Oct 11, 2014; Pasadena, CA, USA; UCLA Bruins wide receiver Eldridge Massington (82) tries to get around Oregon Ducks defensive back Ifo Ekpre-Olomu (14) during second quarter action at the Rose Bowl. Oregon went on to a 42-30 win. Mandatory Credit: Robert Hanashiro-USA TODAY Sports

Having all of this experience is going to be very important for the Bruins simply because they are going to have a new quarterback tossing balls to them. The Bruins have a lot of experience, though it has all been behind Brett Hundley. That changes this year and so might the dynamic. Fortunately for the Bruins, both current QBs Jerry Neuheisel and Josh Rosen know the system, so hopefully it is not a rocky transition.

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Traditional Tight Ending

Thomas Duarte is one of the bigger UCLA receivers that has held down the tight end/Y-receiver position by himself for the last two years. He has great hands, is a decent blocker and can get down the field pretty quickly for a big man, but he has been doing it alone. This fall he not only has help, but it will be from from the top high school TE in the nation last year, Chris Clark.

Sep 25, 2014; Tempe, AZ, USA; UCLA Bruins wide receiver Thomas Duarte (18) against the Arizona State Sun Devils at Sun Devil Stadium. Mandatory Credit: Mark J. Rebilas-USA TODAY Sports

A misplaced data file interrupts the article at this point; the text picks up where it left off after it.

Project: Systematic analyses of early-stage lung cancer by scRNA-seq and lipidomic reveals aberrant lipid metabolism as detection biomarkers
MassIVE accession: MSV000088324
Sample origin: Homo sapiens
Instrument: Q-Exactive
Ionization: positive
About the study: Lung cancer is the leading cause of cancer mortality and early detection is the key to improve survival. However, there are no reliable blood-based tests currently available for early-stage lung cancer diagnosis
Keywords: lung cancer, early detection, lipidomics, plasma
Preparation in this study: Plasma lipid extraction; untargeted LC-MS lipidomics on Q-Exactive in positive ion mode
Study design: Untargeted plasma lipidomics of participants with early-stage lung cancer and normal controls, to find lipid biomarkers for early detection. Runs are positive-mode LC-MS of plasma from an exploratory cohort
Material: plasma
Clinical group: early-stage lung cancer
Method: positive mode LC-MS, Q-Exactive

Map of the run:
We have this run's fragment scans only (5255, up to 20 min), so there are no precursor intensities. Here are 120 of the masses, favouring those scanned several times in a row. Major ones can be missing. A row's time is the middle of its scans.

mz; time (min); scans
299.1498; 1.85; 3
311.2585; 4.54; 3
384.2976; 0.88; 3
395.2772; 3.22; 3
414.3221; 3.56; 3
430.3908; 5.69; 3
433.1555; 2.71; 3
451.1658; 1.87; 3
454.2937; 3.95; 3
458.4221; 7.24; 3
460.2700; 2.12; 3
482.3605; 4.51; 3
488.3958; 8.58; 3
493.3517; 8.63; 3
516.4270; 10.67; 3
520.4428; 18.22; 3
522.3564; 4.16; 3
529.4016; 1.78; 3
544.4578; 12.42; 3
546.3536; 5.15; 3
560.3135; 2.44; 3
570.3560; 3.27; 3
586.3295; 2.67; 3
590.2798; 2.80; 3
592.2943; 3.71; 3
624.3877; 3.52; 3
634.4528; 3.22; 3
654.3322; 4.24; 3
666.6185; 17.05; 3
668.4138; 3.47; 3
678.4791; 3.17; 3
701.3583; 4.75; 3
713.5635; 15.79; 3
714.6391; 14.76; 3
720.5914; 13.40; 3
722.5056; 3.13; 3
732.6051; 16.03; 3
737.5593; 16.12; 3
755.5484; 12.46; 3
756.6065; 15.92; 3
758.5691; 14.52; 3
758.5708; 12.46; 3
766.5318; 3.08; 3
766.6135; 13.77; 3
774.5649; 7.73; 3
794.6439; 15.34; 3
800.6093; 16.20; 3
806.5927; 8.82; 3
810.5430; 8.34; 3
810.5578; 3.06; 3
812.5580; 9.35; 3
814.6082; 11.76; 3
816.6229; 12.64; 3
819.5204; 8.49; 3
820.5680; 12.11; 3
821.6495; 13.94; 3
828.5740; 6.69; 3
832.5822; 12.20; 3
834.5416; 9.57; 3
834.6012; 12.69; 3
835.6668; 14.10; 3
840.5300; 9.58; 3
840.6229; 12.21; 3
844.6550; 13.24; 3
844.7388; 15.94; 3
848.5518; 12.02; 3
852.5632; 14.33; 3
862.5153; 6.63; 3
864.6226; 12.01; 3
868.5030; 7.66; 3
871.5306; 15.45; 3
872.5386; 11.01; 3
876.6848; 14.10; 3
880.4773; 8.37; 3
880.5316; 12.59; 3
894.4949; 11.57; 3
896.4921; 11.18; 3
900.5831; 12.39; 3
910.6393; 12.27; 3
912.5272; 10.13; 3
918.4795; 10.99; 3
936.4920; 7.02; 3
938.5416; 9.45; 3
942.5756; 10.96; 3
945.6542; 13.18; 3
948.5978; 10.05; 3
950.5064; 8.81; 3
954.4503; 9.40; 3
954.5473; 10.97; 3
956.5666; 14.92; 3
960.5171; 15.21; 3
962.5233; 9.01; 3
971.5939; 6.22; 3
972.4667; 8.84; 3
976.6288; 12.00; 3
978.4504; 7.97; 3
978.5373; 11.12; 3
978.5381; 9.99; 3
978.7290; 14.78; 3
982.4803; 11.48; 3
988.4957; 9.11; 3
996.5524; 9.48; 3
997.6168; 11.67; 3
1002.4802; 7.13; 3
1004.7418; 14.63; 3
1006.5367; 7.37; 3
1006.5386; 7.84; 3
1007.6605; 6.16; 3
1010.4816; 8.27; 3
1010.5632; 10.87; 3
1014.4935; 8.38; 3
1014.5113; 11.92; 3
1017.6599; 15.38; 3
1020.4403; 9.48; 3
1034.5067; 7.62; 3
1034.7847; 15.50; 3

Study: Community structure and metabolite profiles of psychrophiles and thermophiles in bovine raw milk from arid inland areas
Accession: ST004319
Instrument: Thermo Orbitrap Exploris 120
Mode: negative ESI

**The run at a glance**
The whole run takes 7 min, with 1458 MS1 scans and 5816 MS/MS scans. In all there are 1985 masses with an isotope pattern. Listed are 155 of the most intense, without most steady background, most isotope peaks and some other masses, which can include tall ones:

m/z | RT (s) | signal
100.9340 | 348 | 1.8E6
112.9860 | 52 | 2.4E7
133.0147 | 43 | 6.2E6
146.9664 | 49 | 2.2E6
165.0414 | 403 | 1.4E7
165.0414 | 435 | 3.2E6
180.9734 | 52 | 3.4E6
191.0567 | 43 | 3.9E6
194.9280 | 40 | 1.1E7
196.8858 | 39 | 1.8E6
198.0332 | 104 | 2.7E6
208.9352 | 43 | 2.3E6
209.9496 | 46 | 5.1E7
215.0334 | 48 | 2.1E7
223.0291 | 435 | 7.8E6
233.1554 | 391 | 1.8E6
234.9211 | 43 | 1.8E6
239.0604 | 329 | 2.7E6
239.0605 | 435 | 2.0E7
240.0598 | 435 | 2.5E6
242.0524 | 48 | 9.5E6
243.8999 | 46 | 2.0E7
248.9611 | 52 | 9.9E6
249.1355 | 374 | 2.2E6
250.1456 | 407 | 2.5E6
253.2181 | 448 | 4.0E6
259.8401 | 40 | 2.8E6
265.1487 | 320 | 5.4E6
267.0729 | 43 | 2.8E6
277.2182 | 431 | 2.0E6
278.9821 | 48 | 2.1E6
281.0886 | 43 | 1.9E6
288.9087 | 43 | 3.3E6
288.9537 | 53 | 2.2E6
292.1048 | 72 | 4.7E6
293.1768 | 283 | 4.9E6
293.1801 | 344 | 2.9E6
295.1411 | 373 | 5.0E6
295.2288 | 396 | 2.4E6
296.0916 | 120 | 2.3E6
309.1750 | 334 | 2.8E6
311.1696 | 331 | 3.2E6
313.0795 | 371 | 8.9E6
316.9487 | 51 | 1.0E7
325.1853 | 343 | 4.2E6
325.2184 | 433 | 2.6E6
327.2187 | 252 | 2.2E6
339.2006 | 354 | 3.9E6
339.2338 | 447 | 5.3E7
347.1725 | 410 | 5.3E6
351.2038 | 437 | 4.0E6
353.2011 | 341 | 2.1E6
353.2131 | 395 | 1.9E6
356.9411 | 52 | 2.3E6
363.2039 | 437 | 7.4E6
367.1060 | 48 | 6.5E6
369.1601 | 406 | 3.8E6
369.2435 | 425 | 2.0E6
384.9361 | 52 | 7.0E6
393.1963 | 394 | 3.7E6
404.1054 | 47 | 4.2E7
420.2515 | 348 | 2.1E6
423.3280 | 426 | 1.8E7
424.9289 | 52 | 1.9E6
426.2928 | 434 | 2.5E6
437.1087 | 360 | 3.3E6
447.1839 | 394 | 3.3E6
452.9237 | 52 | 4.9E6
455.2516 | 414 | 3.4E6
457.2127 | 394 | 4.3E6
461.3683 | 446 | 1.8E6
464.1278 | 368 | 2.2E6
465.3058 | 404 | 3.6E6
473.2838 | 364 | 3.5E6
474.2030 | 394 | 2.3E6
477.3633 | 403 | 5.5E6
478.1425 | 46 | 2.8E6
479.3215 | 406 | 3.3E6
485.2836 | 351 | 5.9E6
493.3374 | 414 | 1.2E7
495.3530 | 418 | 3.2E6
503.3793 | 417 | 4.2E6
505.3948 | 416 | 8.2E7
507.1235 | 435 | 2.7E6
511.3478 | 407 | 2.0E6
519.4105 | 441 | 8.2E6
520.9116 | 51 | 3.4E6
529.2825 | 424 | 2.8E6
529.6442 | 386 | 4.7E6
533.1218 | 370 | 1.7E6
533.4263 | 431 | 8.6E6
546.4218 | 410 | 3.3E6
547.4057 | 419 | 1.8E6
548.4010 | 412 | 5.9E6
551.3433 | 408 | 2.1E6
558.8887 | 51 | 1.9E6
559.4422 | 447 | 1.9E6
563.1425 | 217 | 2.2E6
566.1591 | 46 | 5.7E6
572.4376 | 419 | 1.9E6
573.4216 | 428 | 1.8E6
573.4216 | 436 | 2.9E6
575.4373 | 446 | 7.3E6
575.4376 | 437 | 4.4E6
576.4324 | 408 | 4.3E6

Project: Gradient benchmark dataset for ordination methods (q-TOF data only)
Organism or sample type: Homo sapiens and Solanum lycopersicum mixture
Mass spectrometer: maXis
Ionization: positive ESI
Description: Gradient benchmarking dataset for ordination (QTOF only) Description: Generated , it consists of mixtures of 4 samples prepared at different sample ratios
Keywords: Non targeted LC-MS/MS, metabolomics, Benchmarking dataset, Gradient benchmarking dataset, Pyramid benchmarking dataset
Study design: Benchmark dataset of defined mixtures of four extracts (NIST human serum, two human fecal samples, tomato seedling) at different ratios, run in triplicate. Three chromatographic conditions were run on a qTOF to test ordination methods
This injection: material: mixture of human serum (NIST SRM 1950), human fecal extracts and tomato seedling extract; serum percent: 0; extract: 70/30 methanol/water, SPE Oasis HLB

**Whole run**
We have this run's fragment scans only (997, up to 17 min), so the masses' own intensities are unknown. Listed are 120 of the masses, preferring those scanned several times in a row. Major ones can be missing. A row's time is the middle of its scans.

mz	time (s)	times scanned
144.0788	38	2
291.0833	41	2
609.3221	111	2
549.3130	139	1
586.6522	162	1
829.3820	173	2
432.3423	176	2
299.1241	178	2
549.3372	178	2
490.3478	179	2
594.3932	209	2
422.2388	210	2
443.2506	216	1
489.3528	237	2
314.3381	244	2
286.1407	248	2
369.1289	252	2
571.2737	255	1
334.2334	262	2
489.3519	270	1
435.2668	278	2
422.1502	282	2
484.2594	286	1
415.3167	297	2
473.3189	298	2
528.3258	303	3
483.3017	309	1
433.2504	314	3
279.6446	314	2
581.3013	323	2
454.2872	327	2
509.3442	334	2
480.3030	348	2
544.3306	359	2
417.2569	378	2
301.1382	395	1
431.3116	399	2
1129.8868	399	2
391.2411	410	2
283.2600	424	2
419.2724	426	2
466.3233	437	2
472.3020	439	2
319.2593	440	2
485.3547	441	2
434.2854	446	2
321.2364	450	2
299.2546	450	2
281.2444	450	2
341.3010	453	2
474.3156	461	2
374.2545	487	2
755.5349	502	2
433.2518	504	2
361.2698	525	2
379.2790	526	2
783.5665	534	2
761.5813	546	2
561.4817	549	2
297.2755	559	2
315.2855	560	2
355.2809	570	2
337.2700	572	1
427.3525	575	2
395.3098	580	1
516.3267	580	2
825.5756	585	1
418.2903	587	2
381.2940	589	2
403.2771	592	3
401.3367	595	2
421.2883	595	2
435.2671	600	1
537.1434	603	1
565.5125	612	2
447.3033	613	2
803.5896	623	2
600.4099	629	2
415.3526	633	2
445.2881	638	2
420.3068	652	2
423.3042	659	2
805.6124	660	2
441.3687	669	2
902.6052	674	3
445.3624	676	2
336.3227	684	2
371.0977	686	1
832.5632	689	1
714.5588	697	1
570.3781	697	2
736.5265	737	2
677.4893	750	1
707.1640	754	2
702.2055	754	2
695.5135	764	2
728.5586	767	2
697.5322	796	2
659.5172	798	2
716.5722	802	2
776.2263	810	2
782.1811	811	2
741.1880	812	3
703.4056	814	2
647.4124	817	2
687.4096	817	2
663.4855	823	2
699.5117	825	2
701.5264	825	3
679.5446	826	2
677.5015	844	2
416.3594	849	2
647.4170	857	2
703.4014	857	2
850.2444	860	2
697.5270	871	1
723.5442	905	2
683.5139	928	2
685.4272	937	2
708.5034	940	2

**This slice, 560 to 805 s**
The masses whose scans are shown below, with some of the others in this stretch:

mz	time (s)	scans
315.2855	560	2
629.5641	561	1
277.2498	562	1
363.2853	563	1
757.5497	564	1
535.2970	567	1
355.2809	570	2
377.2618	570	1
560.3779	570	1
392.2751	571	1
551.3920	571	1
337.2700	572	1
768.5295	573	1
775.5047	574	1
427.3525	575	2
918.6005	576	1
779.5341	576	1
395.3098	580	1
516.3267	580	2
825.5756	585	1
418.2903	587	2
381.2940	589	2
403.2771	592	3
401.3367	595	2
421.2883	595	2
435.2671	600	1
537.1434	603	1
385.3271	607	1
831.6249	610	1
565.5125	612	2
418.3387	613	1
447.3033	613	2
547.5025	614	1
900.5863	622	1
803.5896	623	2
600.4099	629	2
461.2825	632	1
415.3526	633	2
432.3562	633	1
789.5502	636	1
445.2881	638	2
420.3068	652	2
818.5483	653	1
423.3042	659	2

This is very good for UCLA Football. Not only do the Bruins get to make more TE-oriented plays, but the versatile Duarte gets some much needed back-up. The freshman Clark can catch, he can block and is one fantastically big offensive player. It will be very interesting to see both of them in Mazzone’s schemes.

Additionally, the Bruins have Colby Cyburt, an offensive lineman turned tight end. His move from offense to defense this past Spring Practice was not without bumps in the road, as expected, but he held his own. Aside from Cyburt needing to understand the position better, he did very well for himself and proved he can work at the TE spot. If anything, his presence gives the Bruins proper depth at tight end.

Youngs Guns, Too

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UCLA Bruins

In the last few years, the Bruins have had up-and-down luck with receivers in recruiting. In 2014, the Bruins landed Jordan Lasley, Alex Van Dyke and Austin Roberts. This year, the Bruins only got one WR, 4-star Cordell Broadus and nearly had at least two other potential commits that eventually fell threw.

Though there will be issues with depth if UCLA does not pick up a few more receivers in the next few years, right now they have a lot of young players that at times look as good as the Bruin veterans.